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Bulldogs centre Josh Morris fears Canterbury teammate Sam Kasiano’s decision to pledge allegiance to his native New Zealand could prove the biggest stumbling block to Australia maintaining their recent dominance over the World Champion Kiwis when the two rugby league superpowers lock horns in the Townsville heat on Saturday night.

“I think he will have a massive game,” Morris told “Now it is over [deciding between representing Queensland or New Zealand] it is a weight off his mind… he will play the best for his country. 

“He probably tossed and turned a couple of nights there wondering who he was going to go with, but obviously Frank Pritchard and Greg Eastwood told him how good it [representing New Zealand] was.”

Morris said the Kangaroos were bracing for a physical encounter, with the big Kiwi engine room sure to test the mettle of the home side.

“They have named a massive forward pack… a lot of them were playing for Canterbury, so they have got the ability to ball play,” he said. “They’ll roll down the middle of the field, put themselves in good field position and hope for us to make some errors so they can capitalise on them.”

Morris also revealed he and twin brother Brett were planning an all-out attacking spree to help cement a long-term partnership in the green and gold, with the pair set to take the field for the Kangaroos for only the second time.

The irony is they will take their first steps towards securing a berth in the Australian squad for the 2013 Rugby League World Cup playing “out of position”.

The speedy 26-year-olds, who most recently represented Australia in 2009 when each scored two tries in a 42-4 victory over France, will line up alongside each other on the right side of the field for the first time since their NSW Cup days with St George Illawarra in 2006.

Since then Josh has developed into one of the most devastating centres in rugby league, confirmed by his selection for NSW in all three State of Origin clashes this year, while Brett has gained 10 Test caps and represented in the sky blue jersey on six occasions.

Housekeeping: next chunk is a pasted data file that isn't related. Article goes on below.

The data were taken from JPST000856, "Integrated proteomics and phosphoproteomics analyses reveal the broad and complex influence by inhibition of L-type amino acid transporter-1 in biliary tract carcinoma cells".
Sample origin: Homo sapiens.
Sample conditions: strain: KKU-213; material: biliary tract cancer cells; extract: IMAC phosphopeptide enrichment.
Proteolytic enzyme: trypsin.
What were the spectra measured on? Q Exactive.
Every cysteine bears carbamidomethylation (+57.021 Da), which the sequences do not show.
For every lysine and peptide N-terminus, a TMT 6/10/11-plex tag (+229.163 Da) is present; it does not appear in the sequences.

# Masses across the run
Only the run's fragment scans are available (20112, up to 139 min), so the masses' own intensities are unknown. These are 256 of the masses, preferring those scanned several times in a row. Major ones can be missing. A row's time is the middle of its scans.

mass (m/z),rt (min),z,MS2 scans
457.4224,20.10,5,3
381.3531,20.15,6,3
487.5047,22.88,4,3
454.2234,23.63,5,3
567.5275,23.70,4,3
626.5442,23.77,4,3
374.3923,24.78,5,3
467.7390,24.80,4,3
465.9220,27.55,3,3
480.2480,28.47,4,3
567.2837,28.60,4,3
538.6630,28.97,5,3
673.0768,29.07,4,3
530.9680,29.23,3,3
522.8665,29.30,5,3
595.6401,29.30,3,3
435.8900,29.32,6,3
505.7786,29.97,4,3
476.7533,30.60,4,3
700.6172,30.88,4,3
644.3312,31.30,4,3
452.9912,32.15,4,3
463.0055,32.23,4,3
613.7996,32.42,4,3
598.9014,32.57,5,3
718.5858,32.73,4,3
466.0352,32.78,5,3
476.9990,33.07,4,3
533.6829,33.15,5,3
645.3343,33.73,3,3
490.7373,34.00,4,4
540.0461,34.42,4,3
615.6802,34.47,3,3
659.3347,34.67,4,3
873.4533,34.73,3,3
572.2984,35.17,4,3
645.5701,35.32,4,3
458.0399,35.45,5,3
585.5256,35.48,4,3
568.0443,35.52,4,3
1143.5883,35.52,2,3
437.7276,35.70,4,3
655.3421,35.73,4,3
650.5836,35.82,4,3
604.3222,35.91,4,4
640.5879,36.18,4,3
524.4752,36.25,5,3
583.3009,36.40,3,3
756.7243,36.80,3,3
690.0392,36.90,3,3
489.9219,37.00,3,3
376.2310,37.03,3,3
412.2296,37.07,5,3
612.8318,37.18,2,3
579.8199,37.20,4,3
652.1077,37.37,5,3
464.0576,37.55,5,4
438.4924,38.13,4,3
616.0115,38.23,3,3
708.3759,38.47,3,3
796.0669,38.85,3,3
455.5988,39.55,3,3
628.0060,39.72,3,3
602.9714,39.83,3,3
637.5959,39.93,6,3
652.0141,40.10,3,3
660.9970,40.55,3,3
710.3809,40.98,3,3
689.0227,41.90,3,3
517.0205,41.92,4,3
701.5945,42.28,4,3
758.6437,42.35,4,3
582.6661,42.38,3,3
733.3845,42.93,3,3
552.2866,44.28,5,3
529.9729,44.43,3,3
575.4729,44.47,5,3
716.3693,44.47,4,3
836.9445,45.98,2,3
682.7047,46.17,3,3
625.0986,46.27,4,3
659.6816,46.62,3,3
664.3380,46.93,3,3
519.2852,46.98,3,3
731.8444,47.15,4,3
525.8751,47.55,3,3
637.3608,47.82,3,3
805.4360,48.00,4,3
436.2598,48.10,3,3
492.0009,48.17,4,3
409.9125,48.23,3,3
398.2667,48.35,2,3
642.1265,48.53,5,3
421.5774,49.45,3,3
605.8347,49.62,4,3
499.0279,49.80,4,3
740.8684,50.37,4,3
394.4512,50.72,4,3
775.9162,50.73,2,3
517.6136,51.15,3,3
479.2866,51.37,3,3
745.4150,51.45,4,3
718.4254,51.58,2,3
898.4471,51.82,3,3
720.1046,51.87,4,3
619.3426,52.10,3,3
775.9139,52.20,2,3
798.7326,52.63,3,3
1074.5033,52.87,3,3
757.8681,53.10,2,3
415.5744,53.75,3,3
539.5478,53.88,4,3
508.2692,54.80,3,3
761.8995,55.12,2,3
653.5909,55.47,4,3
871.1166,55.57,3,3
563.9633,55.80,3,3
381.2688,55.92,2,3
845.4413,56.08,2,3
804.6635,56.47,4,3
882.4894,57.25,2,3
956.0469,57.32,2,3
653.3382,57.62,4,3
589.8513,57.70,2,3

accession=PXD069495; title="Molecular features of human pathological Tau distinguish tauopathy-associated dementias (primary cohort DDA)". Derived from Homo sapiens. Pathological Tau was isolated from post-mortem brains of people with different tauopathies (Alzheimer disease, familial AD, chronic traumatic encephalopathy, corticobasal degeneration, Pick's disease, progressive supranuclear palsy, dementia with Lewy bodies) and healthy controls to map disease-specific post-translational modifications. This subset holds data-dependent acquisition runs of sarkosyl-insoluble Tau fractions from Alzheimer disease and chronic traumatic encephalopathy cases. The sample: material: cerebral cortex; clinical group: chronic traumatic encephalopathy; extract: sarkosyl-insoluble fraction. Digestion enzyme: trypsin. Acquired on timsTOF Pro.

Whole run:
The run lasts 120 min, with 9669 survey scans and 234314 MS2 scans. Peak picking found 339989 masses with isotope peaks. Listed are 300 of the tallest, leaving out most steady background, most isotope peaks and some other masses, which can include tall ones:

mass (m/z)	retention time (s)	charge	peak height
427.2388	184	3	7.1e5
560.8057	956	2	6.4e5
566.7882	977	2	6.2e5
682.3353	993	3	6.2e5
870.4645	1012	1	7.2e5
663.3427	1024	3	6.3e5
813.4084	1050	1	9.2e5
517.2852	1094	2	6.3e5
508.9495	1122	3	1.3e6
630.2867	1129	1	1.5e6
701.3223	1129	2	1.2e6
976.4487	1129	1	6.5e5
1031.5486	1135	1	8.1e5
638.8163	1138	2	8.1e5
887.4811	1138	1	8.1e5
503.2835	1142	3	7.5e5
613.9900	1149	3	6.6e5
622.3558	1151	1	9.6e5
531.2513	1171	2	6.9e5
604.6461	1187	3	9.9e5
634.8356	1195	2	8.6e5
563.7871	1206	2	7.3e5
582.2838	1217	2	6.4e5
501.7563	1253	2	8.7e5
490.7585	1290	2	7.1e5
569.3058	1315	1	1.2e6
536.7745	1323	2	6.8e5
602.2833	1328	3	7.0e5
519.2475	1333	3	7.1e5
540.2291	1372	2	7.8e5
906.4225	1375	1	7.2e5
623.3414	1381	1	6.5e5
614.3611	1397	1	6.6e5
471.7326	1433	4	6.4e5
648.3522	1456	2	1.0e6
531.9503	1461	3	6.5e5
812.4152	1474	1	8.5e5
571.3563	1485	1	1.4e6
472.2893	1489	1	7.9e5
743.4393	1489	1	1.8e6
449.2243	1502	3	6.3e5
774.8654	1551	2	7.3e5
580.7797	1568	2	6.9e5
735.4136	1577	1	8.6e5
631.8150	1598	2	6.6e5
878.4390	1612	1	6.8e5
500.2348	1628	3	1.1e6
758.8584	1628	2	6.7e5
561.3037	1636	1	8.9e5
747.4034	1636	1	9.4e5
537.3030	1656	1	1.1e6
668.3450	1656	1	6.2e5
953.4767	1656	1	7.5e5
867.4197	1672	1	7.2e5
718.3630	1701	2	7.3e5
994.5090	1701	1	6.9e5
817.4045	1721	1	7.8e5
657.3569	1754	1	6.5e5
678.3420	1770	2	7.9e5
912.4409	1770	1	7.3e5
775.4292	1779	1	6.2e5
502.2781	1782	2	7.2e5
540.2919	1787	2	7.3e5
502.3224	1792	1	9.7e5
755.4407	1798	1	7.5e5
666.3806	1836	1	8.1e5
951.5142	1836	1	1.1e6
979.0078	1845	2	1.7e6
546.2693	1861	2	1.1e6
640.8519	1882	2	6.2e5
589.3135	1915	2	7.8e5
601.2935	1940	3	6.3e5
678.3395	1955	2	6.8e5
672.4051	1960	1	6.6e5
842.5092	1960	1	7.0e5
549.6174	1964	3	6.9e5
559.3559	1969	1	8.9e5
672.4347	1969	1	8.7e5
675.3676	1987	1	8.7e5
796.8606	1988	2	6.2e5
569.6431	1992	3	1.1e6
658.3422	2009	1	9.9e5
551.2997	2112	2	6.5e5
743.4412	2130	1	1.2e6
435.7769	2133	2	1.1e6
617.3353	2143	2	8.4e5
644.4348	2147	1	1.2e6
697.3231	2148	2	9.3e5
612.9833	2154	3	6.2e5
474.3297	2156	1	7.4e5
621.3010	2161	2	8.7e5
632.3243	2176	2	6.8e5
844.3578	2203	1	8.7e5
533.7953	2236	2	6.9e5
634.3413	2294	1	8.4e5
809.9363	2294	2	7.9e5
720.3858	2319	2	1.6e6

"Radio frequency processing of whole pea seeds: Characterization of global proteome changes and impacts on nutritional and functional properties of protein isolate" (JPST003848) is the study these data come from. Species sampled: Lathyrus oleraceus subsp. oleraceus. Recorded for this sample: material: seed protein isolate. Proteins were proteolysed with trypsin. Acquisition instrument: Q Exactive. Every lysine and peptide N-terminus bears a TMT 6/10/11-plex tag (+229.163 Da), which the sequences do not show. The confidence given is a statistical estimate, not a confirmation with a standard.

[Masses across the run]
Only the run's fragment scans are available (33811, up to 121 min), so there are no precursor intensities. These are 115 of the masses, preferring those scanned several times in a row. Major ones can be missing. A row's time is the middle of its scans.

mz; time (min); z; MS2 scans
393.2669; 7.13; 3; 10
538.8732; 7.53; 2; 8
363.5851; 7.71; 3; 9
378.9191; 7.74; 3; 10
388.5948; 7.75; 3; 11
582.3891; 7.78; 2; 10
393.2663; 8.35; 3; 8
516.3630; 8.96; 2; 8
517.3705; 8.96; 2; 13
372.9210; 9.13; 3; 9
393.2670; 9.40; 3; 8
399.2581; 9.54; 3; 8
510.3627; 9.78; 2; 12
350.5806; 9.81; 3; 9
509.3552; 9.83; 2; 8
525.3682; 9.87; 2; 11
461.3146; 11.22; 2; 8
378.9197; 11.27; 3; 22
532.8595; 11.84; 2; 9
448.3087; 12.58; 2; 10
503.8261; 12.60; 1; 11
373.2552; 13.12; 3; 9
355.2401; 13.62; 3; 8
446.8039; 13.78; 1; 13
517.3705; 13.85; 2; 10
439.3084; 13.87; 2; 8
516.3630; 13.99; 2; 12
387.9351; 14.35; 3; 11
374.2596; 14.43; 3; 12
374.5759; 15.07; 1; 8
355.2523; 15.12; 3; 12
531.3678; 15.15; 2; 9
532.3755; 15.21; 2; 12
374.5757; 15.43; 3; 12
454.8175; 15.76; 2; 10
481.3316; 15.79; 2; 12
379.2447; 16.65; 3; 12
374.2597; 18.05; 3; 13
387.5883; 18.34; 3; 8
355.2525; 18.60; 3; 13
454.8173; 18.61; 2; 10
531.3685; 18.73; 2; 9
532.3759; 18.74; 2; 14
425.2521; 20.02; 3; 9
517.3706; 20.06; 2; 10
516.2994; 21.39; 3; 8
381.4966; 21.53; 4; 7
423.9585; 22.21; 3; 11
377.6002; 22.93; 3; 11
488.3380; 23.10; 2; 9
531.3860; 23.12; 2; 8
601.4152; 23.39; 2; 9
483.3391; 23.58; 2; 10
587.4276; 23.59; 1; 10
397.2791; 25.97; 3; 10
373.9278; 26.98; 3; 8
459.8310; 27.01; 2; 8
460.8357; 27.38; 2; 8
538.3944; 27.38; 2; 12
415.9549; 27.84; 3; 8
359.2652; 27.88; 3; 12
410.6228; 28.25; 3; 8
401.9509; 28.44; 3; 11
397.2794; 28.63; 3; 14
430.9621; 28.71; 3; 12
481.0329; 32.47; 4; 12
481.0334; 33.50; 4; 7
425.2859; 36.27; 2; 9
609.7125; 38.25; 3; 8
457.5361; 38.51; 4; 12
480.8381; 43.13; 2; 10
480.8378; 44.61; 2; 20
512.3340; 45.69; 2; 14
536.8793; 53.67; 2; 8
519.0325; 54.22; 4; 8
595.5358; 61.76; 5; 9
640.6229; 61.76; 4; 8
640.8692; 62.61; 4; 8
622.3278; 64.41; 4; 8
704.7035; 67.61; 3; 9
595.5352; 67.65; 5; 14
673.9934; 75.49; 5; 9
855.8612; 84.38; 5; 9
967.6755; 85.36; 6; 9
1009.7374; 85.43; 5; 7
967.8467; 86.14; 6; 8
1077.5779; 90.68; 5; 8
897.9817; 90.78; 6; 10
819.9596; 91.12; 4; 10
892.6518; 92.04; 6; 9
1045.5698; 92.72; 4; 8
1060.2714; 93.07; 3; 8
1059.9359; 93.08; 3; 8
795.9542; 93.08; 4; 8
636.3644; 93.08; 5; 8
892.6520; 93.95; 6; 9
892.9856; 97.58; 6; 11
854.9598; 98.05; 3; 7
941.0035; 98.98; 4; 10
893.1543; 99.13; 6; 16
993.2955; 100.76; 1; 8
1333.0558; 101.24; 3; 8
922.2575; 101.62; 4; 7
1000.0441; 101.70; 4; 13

Morris said playing on the right side would represent a new challenge for the pair – and in another twist revealed the last time they attacked down that edge of the field he was on the wing and Brett was playing inside him at centre.

“It’s very important we take our opportunities – obviously these rep sides are the only chance we get to play together so if we can put in a good showing on Saturday night that could go a long way towards getting a spot in that squad in  2013,” Morris said.

The pair get the chance to shine at Dairy Farmers Stadium up against Kiwi left-side duo Dean Whare and Gerard Beale, who tally a modest 88 NRL games between them. Morris said he was looking forward to his one-on-one contest with Penrith-bound Whare, who is on debut for the Kiwis: the pair aren’t strangers, having progressed through the junior ranks at St George Illawarra.

“I have known him for quite a while and know he is a handy player and he has got some skills with his footwork as well,” Morris said. “We lost contact when we both parted ways [at the Dragons] but I still see him around and talk to him every now and again.

“He played on the wing when we played Manly – I haven’t marked up against him individually but I’m really looking forward to that test.”

Morris said he was slightly relieved to not be lining up opposite in-form Bulldogs teammates Krisnan Inu and Sam Perrett, who will attack down Australia’s left flank.

“I’m a little bit happy about that, it was good to see them named in the side – although I am sure at some stage Sammy Perrett will probably duck his way over to my side of the field!”

Morris is hopeful Johnathan Thurston, who is playing just his second game at five-eighth for the Kangaroos, can create opportunities down the right side of the field.

“If he does spend a bit of time out there it will be good… obviously he is playing in front of his home crowd and he normally has his best games in front of his home crowd, so if he does float out my way at some stage hopefully he can turn up some big plays and get down to the line.”

Asked how his body was holding up after a long season, Morris replied: “Ask me on Sunday morning! I haven’t really had a chance to think about it – things have been full-on pretty much.

“Having said that, I wouldn’t have had it any other way.”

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National Rugby League respects and honours the Traditional Custodians of the land and pay our respects to their Elders past, present and future. We acknowledge the stories, traditions and living cultures of Aboriginal and Torres Strait Islander peoples on the lands we meet, gather and play on.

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